As part of a campus-wide series of program assessments, the University of Arkansas engaged Draper & Associates to conduct a comprehensive Review of Physical Plant Operations. Emerging from this review was the recommendation to reorganize the maintenance program. Draper established a project to accomplish the following objectives:
- Renew focus campus-wide on facility stewardship by establishing an appropriately sized and staffed organization dedicated to building maintenance
- Increase customers’ perception of service
- Improve response time to “hot and cold” calls
- Increase operating efficiency/reduce downtime
- Foster ownership of and increase familiarity with building systems and components
- Facilitate renewed focus on Planned and Preventive Maintenance
- Establish a framework that correlates staff deployment and work order assignment with the type of maintenance performed and level of skill and experience required
- Allow for close coordination between maintenance and custodial staffs
- Reduce the total cost of ownership of campus facilities
The Draper Approach
At the onset of this reorganization project, Draper & Associates found that the maintenance organization was structured into the traditional trades-oriented construction model. The Associate Director for Operations & Maintenance was responsible for the maintenance, repair, preventive maintenance, renovation, and in-house construction of all campus buildings, utility systems, landscape, and grounds. The department provided day-to-day management for Carpentry, Paint, HVAC, Electrical, Plumbing, Power Distribution, Labor, and Grounds shops as well as Solid Waste Management/Recycling, Environmental Compliance, and Environmental Health and Safety. The trade shops were each organized in the traditional manner with a foreman, supervisor(s), and workers and helpers. This model tended to focus internally rather than on the external customer.
As a result, the balance of resources devoted to the long-term stewardship of the building assets versus the provision of customer services was at odds with the mission of the University. Consistent renewal and maintenance of the building assets needed to take a much higher priority. Construction/renovation services and other customer demanded services reduced the focus on facility portfolio asset management.
Over the past ten years there has been a major shift in the structure of maintenance organizations supporting universities and colleges from a process-oriented centralized trade structure to a customer-oriented decentralized multi-craft structure. A zone-based maintenance structure has been implemented at a number of universities and colleges with resulting increases in productivity, reduction in response time, improvement in quality, increased customer satisfaction and a more motivated work force.
The key difference between the original organization and the resulting organization was the establishment of maintenance zones. Each maintenance zone was assigned a team of personnel organized in a Zone Maintenance Team with geographic responsibility for a section of the campus. The Zone Maintenance Teams represented a commitment of resources dedicated to a preventive maintenance program designed to ensure the University maximized its facility investment.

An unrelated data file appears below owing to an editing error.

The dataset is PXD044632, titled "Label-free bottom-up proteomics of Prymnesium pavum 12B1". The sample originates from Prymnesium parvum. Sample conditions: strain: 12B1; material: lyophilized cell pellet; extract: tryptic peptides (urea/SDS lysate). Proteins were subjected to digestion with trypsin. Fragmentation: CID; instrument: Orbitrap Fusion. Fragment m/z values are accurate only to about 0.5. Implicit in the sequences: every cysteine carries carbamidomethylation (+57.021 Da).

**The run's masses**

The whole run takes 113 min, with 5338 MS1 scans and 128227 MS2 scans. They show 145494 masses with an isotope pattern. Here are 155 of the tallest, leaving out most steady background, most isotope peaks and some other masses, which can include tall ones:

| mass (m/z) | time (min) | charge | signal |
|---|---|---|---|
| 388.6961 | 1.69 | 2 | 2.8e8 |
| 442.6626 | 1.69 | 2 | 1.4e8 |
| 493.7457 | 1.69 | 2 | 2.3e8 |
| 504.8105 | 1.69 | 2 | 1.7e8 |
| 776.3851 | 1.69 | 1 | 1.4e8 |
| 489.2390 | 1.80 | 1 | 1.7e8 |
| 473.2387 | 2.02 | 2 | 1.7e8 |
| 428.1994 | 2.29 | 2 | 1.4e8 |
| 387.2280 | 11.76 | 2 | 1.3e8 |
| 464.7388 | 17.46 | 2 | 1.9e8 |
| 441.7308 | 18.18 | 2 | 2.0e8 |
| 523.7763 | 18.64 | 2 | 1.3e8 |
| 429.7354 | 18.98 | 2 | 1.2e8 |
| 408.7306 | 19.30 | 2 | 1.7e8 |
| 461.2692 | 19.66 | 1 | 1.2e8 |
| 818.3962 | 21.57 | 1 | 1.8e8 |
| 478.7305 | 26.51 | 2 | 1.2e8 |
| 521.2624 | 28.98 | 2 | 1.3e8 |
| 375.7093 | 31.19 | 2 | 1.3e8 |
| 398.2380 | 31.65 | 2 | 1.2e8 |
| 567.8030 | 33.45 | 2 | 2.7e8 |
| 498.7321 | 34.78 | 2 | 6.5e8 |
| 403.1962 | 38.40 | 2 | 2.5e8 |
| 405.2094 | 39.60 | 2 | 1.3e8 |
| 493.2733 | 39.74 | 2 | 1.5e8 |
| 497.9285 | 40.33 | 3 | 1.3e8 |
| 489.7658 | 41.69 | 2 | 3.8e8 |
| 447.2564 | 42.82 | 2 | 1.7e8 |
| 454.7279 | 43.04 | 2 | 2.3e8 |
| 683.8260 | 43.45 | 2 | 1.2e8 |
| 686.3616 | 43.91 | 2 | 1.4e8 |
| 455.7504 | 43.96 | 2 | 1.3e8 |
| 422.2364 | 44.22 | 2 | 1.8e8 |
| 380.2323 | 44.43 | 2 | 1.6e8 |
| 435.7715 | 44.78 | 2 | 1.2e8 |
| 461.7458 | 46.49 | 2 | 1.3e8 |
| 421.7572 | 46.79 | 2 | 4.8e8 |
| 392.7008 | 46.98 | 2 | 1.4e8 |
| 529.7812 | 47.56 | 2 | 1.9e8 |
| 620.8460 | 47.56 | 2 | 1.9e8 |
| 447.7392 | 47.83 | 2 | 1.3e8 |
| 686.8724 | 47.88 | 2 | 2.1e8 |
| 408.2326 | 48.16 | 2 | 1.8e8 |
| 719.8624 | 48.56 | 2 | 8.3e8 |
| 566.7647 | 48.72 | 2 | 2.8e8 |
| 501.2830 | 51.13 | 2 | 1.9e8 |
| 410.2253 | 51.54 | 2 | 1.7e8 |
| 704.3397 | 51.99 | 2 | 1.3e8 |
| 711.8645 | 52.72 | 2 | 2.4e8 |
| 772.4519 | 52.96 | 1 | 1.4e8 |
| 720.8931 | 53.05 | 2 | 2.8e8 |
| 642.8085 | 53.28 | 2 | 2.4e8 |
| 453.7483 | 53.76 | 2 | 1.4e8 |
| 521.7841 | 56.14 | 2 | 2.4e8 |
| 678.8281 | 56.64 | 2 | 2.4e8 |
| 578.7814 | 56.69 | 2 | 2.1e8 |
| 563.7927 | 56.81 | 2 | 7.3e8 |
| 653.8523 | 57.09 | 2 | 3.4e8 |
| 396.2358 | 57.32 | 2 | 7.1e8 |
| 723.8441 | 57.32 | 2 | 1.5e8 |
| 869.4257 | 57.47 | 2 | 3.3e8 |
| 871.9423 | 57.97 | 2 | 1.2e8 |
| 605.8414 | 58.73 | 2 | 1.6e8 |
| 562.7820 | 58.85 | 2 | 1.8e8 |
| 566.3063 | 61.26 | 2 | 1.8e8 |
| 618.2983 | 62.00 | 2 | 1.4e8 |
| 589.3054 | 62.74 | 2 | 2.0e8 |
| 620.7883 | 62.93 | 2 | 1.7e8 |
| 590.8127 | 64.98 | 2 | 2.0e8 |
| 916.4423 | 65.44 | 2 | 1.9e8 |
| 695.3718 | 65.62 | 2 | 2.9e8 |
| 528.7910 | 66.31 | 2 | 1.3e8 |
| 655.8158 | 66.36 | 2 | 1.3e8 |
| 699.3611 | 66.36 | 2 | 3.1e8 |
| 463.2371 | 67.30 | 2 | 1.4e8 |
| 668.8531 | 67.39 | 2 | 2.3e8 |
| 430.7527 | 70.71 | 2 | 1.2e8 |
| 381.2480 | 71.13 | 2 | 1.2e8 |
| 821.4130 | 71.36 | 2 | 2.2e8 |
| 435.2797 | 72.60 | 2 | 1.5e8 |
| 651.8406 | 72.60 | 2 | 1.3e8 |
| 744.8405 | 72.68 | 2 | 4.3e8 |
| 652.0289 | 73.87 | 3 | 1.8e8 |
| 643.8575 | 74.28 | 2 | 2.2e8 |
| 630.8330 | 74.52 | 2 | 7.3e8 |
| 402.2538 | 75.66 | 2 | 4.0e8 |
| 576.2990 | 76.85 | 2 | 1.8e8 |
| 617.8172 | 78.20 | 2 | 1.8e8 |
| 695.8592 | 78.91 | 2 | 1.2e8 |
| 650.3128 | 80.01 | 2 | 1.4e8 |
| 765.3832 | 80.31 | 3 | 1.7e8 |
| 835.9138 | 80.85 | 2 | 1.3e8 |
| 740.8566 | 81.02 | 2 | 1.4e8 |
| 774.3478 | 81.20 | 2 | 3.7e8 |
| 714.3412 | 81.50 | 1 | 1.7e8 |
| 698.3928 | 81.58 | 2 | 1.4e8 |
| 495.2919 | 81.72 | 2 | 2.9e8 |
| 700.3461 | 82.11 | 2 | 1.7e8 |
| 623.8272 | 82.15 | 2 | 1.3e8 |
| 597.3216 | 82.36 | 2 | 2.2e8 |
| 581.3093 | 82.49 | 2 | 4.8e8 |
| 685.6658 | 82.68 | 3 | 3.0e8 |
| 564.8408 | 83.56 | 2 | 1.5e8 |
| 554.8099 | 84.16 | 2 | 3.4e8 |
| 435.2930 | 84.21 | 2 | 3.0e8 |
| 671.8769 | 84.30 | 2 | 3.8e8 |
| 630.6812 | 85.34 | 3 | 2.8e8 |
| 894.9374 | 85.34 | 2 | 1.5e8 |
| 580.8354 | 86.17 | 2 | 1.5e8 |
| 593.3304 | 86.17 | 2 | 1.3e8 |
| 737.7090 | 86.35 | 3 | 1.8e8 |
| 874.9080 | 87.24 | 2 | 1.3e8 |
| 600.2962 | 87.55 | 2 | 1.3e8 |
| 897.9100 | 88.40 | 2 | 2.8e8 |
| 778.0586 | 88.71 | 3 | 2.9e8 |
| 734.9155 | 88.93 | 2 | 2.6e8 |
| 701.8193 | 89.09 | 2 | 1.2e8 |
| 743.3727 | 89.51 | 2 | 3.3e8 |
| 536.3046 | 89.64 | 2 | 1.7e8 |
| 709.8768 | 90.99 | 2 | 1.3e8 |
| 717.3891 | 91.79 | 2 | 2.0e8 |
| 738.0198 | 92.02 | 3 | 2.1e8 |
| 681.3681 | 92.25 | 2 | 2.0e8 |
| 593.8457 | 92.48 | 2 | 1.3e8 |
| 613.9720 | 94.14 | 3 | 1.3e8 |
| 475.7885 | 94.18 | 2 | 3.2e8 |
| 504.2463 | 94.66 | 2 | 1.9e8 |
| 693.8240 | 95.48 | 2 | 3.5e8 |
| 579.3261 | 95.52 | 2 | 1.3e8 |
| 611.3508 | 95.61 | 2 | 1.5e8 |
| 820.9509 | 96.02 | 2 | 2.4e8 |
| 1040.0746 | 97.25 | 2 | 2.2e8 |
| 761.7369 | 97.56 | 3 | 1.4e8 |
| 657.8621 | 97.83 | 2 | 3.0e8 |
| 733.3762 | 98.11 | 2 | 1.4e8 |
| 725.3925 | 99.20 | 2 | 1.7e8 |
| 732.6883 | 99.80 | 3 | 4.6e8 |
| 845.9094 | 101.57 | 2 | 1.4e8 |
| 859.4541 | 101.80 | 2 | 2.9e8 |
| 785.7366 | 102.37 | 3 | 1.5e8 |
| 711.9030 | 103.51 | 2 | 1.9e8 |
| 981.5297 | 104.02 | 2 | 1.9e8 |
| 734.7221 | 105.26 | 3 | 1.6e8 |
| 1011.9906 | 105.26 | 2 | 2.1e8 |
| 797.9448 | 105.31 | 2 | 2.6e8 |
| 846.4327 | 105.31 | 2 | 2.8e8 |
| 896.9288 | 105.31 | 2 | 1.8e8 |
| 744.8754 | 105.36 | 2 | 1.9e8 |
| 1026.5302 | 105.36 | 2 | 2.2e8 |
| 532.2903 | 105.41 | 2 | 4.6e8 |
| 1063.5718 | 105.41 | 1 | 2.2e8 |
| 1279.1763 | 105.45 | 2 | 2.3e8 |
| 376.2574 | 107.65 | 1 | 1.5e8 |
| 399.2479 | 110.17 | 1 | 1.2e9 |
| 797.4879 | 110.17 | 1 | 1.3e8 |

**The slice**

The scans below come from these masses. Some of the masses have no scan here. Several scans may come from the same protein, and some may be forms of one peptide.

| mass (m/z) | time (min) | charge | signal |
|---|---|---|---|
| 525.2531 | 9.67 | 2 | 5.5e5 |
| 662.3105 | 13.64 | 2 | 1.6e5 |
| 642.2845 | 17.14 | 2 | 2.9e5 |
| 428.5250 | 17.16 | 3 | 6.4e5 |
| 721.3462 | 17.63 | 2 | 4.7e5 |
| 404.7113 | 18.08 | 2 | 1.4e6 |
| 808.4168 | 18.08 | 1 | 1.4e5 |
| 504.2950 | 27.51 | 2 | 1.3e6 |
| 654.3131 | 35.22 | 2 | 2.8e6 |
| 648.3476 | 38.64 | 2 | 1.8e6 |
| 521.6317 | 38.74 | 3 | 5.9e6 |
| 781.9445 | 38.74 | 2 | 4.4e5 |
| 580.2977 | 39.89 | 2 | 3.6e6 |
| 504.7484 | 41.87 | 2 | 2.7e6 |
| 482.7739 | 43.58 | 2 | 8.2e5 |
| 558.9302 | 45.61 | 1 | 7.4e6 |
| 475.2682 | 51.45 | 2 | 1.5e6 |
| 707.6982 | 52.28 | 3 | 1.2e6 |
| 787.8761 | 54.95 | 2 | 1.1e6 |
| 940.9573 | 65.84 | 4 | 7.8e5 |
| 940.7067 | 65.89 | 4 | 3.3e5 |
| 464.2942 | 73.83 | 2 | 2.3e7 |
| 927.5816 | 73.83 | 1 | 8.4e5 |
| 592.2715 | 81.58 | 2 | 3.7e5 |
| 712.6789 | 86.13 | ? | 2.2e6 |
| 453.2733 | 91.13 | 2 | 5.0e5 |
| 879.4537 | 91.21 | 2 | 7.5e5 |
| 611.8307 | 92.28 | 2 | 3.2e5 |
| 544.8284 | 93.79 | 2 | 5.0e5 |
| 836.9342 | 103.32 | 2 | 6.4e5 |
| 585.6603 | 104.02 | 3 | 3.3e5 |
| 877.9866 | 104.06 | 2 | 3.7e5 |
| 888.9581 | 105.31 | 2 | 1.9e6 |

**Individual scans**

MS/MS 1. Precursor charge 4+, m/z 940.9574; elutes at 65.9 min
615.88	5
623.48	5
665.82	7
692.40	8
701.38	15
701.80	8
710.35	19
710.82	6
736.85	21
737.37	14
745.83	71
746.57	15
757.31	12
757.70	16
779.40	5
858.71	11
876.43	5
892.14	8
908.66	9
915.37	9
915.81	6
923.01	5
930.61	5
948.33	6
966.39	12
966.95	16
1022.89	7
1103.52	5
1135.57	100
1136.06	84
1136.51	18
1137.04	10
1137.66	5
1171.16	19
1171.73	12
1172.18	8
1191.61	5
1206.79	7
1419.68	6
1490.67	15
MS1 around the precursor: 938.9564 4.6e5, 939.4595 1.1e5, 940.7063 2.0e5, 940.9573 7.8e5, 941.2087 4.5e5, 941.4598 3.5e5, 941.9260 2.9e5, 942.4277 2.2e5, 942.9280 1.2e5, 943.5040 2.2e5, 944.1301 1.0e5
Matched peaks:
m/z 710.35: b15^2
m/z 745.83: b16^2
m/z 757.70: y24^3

Five provisional maintenance zones were established. Building Function and Campus Sector were the lead criteria used to determine the zones. Each zone was comprised of approximately 539,000 to 784,000 square feet of space. The Zone Maintenance Teams were composed of five to eight tradesmen representing the various building trades. The density and mix of tradesmen on each team was sufficient to provide the resources necessary to accomplish Level 1 and 2 preventive maintenance, based on a zero-based build-up of equipment in each Zone, and emergency maintenance and repair needs on a daily basis.
The zone concept was also directed at improving employee morale. This was accomplished by zone maintenance personnel developing a sense of ownership for their facilities and by empowering crafts people to make decisions on what should be done. The craftspersons’ loyalties shifted from their parochial trade shop to their multi-skilled zone maintenance team and its building-specific, customer-specific mission.
The effectiveness and efficiency of the zone maintenance concept is well documented at universities, colleges, school districts, and other governmental agencies throughout the country. It is derived from the need to provide a customer-oriented quality maintenance product at a competitive price. The decision to follow this well documented path of improvement at the University of Arkansas was in keeping with the University’s continuing pursuit of excellence.
" Draper & Associates has been of great assistance in helping us to determine the level of service and the corresponding mix of resources and level of expenditure that is appropriate in managing and maintaining the University's facilities. Their analytical work is allowing us to more clearly define and quantify our facility requirements as we pursue an accelerated growth strategy for the campus. Their integrated approach to organizational and program planning is positioning us to gain synergies across projects ranging from routine maintenance to renovation and new construction. As a result, we have a clearer indication of what we are getting when we make capital expenditure decisions and a higher confidence in our ability to generate a bigger bang for the buck."
Dr. Donald O. Pederson
Vice Chancellor for Finance and Administration
The University of Arkansas